These are the findings of extensive internal research into "the 100 tribes of Britain", which has been conducted by the corporation's deputy director of television, David Docherty, and which is already affecting its commissioning and scheduling decisions.
A 50-page internal document reveals that the expatriate Welsh have a remarkably strong appetite for BBC programmes, while young dads and Hindus do not. It also shows that the BBC is serving fans of classical culture well, but is less successful on the popular culture front.
Next year the corporation will focus on eight or nine particular tribes, and concentrate on serving them better. Mr Docherty will not reveal which they are on the grounds that "Channel 4 and ITV would love to know".
The hundred tribes, which range from "young solos" and "mature partners" to Sikhs and male students, are a part of aexercise aimed at ensuring the BBC's survival in the modern age. "As society becomes ever more complex, it becomes tougher for the BBC to compete as a universal service. But that's the ambition," says Mr Docherty.
He recognises that a fragmenting society makes it difficult for the BBC to keep up with who the viewers are, and to try to keep most of them happy most of the time.
So what is to be done when an under-served group, such as the Chinese or young fathers, is identified by the analysis? "The problem might be simply one of promoting the brand, or we might need to alter the programmes, commission new programmes or change scheduling," says Mr Docherty.
The tribes divide into three categories. Life-stages, which describe people in terms of age and family; social and religious groups; and thirdly by their passions.
The passions research - which involved 2,000 people - is of particular interest, with the wave of popular programmes, from Changing Rooms to Looking Good that are meant to serve "communities of interest".
A lot more of this sort of programming is likely once the "passions" analysis feeds through the system. "It's not dumbing down, it's stretching out," says Mr Docherty.
The passions research also ranks how intensely people feel about their interests. Home and garden and playing sport score high, while news and current affairs, classical culture and aesthetics score low.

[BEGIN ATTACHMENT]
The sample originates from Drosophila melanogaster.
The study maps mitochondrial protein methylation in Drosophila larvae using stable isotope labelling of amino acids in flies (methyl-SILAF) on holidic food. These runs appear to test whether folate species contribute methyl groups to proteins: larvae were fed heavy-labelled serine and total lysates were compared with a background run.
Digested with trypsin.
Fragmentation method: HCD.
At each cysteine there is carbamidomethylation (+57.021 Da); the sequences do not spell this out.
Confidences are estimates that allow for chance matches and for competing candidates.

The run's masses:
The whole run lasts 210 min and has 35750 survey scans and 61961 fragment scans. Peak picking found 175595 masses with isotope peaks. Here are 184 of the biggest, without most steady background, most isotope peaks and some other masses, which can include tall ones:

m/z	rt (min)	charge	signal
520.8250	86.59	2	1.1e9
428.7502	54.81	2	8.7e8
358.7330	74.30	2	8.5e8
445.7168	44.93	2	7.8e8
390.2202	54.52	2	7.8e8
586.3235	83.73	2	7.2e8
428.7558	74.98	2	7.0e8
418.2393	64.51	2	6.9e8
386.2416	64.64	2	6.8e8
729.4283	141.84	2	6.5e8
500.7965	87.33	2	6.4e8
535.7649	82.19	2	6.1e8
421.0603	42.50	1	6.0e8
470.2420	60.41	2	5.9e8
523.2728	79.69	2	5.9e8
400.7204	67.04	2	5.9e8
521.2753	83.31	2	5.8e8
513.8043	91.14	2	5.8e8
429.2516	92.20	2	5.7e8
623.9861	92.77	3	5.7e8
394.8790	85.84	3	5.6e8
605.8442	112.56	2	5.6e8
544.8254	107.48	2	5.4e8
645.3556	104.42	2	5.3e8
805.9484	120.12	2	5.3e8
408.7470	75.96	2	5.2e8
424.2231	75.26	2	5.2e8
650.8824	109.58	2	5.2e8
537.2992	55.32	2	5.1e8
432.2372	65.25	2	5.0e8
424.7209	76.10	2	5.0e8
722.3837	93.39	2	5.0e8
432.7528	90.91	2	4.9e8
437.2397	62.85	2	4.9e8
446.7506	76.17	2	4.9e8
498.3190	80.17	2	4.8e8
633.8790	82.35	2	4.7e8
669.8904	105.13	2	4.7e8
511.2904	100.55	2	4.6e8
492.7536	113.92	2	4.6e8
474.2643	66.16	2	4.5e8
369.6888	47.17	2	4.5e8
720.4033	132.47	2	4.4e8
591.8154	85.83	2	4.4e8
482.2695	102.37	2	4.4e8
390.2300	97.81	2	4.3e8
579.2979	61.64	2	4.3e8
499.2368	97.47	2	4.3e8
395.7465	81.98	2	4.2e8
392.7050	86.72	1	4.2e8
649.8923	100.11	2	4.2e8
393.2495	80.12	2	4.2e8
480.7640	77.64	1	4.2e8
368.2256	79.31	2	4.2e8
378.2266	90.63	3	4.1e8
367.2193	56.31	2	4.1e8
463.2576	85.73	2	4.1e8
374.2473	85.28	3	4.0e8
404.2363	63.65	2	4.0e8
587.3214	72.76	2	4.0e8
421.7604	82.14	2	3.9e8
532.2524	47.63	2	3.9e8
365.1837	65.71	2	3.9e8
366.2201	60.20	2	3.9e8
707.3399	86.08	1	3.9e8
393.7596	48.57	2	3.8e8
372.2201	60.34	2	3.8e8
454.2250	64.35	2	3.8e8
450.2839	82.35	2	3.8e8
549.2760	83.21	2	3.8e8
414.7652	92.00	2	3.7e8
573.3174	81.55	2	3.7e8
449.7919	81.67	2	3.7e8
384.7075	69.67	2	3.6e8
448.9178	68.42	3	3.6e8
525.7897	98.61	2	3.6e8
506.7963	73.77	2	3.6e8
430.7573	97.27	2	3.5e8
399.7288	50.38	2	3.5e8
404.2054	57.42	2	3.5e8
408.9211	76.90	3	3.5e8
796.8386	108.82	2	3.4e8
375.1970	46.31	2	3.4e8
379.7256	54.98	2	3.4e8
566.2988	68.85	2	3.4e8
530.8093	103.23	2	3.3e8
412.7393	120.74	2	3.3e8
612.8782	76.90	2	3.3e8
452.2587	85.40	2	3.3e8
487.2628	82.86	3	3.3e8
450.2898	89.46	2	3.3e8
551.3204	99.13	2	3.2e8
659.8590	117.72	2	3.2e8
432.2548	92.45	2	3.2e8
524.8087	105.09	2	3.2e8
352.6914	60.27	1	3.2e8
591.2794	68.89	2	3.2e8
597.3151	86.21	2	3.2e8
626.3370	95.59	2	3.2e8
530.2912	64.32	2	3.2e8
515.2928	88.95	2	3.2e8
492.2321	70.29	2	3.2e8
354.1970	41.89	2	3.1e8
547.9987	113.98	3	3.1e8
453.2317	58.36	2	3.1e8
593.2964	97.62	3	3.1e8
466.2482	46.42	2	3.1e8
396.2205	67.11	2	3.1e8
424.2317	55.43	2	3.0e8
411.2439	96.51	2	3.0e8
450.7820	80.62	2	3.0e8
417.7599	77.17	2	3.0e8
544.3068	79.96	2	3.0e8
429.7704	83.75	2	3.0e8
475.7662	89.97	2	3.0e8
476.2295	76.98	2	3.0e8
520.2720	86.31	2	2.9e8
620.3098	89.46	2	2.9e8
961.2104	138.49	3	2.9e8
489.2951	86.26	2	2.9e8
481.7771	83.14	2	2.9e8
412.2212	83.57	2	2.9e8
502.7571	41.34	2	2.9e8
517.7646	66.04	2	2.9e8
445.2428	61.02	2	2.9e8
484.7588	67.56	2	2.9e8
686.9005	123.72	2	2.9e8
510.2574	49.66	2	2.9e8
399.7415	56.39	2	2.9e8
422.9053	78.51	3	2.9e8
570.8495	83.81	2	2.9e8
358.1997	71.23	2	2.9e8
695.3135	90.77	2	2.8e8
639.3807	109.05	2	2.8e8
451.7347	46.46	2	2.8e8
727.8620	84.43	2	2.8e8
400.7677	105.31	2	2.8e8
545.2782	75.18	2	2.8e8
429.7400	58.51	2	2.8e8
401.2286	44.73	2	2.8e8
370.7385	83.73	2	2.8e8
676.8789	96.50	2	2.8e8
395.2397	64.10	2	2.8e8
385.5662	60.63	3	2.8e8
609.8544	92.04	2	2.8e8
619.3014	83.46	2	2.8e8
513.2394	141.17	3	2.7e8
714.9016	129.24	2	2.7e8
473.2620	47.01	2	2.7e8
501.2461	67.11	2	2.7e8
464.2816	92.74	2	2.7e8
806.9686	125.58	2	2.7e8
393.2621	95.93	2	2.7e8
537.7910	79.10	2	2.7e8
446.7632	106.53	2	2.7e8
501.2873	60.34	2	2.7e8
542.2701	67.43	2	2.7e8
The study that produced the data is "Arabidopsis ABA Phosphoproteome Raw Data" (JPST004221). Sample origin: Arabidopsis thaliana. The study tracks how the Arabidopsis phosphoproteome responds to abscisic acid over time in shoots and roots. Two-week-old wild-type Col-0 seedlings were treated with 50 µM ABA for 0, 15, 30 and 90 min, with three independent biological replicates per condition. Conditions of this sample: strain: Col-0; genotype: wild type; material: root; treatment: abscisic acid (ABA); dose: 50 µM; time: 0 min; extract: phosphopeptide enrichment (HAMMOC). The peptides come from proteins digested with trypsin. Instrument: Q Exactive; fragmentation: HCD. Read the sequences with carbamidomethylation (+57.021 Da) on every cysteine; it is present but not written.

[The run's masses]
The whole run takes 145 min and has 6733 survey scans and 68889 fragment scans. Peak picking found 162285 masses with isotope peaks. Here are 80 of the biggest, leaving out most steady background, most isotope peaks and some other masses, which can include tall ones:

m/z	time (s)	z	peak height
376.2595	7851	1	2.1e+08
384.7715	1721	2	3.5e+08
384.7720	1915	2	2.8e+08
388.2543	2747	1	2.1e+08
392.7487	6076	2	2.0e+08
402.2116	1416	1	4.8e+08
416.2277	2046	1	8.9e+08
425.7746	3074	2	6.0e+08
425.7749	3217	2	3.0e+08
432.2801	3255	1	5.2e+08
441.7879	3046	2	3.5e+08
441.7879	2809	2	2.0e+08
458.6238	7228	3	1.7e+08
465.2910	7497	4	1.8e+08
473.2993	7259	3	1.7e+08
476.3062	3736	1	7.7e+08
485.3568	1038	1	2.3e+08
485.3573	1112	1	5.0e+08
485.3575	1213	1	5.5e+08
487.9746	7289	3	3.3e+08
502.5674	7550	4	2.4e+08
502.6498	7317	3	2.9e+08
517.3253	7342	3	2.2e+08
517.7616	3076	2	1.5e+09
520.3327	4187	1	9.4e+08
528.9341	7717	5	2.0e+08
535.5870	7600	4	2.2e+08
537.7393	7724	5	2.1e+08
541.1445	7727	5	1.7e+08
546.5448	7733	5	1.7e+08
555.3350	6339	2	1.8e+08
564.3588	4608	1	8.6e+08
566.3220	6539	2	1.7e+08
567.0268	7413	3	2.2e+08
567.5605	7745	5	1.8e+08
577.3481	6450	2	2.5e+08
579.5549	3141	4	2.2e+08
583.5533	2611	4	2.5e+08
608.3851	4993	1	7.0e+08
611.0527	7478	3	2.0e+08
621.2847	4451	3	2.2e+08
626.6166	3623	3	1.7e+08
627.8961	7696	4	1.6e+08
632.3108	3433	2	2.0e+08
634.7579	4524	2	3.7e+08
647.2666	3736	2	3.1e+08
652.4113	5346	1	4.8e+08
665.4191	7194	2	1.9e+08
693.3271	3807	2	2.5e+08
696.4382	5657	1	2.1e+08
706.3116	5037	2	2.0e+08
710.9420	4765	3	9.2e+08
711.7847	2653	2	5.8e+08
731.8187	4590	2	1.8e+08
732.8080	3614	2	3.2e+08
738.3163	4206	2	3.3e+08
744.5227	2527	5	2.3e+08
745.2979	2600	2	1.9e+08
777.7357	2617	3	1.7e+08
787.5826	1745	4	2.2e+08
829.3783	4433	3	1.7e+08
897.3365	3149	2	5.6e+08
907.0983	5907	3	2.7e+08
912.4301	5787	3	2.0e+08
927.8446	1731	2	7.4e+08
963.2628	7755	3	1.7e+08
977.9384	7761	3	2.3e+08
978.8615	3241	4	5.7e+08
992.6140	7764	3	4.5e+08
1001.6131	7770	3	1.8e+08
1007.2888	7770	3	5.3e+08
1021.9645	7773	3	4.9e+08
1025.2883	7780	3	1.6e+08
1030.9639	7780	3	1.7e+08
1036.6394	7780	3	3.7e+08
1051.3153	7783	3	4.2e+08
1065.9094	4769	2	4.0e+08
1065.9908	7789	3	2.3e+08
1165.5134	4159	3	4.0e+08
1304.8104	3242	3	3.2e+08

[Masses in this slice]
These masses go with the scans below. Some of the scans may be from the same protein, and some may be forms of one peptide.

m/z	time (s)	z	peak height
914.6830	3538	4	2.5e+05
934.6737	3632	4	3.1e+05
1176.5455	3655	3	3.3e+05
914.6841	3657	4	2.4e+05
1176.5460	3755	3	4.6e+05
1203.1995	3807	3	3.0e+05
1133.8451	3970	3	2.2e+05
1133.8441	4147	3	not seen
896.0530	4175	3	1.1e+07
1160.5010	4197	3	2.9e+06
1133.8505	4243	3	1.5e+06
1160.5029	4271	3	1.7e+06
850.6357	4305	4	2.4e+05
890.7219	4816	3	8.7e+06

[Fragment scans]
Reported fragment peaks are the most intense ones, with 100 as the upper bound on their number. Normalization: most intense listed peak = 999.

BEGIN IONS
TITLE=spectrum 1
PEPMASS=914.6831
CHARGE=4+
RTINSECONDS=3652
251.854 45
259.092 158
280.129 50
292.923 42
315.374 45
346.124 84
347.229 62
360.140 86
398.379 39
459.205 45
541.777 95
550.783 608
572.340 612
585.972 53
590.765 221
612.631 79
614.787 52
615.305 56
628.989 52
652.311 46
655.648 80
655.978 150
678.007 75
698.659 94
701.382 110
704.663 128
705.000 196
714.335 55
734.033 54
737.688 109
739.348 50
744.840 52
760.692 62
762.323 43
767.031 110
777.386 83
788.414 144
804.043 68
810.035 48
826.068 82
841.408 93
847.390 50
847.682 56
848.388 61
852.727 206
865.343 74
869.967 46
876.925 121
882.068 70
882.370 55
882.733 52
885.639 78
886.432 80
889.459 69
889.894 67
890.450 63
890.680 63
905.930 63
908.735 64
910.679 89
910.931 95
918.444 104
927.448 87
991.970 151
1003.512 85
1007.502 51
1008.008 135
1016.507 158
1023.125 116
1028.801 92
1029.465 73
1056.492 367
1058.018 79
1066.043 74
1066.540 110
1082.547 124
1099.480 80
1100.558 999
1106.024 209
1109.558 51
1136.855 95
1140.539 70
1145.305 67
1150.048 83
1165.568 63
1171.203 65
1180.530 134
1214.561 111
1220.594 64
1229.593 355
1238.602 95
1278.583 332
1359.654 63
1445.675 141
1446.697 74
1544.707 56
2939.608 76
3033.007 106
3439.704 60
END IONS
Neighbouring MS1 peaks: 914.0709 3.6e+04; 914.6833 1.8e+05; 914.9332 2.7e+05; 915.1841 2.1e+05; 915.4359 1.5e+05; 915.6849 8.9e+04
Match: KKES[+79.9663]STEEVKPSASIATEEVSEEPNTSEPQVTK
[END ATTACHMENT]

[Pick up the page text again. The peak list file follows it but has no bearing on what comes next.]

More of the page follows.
Is this an awful lot of research to produce programmes that might once have been launched on a controller's gut instinct about the market? Mr Docherty says not.
"It's certainly not an elephant straining to deliver a gnat," he says. The message is that programme makers have a new language in which to think about their audiences. "`Young fathers' is a far better, more specific term than the old class language of ABC1s. In practice ABC1 could mean anything from a millionaire to someone working in an office," Mr Docherty says.
How The Researchers See Some Of Us
Young women living with friends: Dorothy and Debs from Men Behaving Badly are members, and spend much of the programme watching television on the sofa with the lads. In real life, the BBC is not scoring well with this group.
Hindi shopping enthusiasts: Probably being better served by ITV's She's Gotta Have It than the BBC's Looking Good, on the grounds that ITV has a better ethnic mix of shoppers. The BBC takes only 23 per cent of Hindu audiences.
Young dads: Young mums are easily identified and catered for with daytime television and Vanessa Feltz. But young dads? A problem area for the BBC, which will doubtless commission acres of research to find out "what young dads want".
Less well-off retired: Do not watch as much BBC television or listen to its radio as much as better off pensioners. The research does not reveal whether this is a class thing, but good sense indicates that it might be.
Chinese pet lovers: The Chinese come bottom of all tribes in BBC watching but the BBC document gives no hints about their audiences for Animal Hospital and Vets in Practice. Ken Hom's hamster hospital might be a programme idea.Reuse content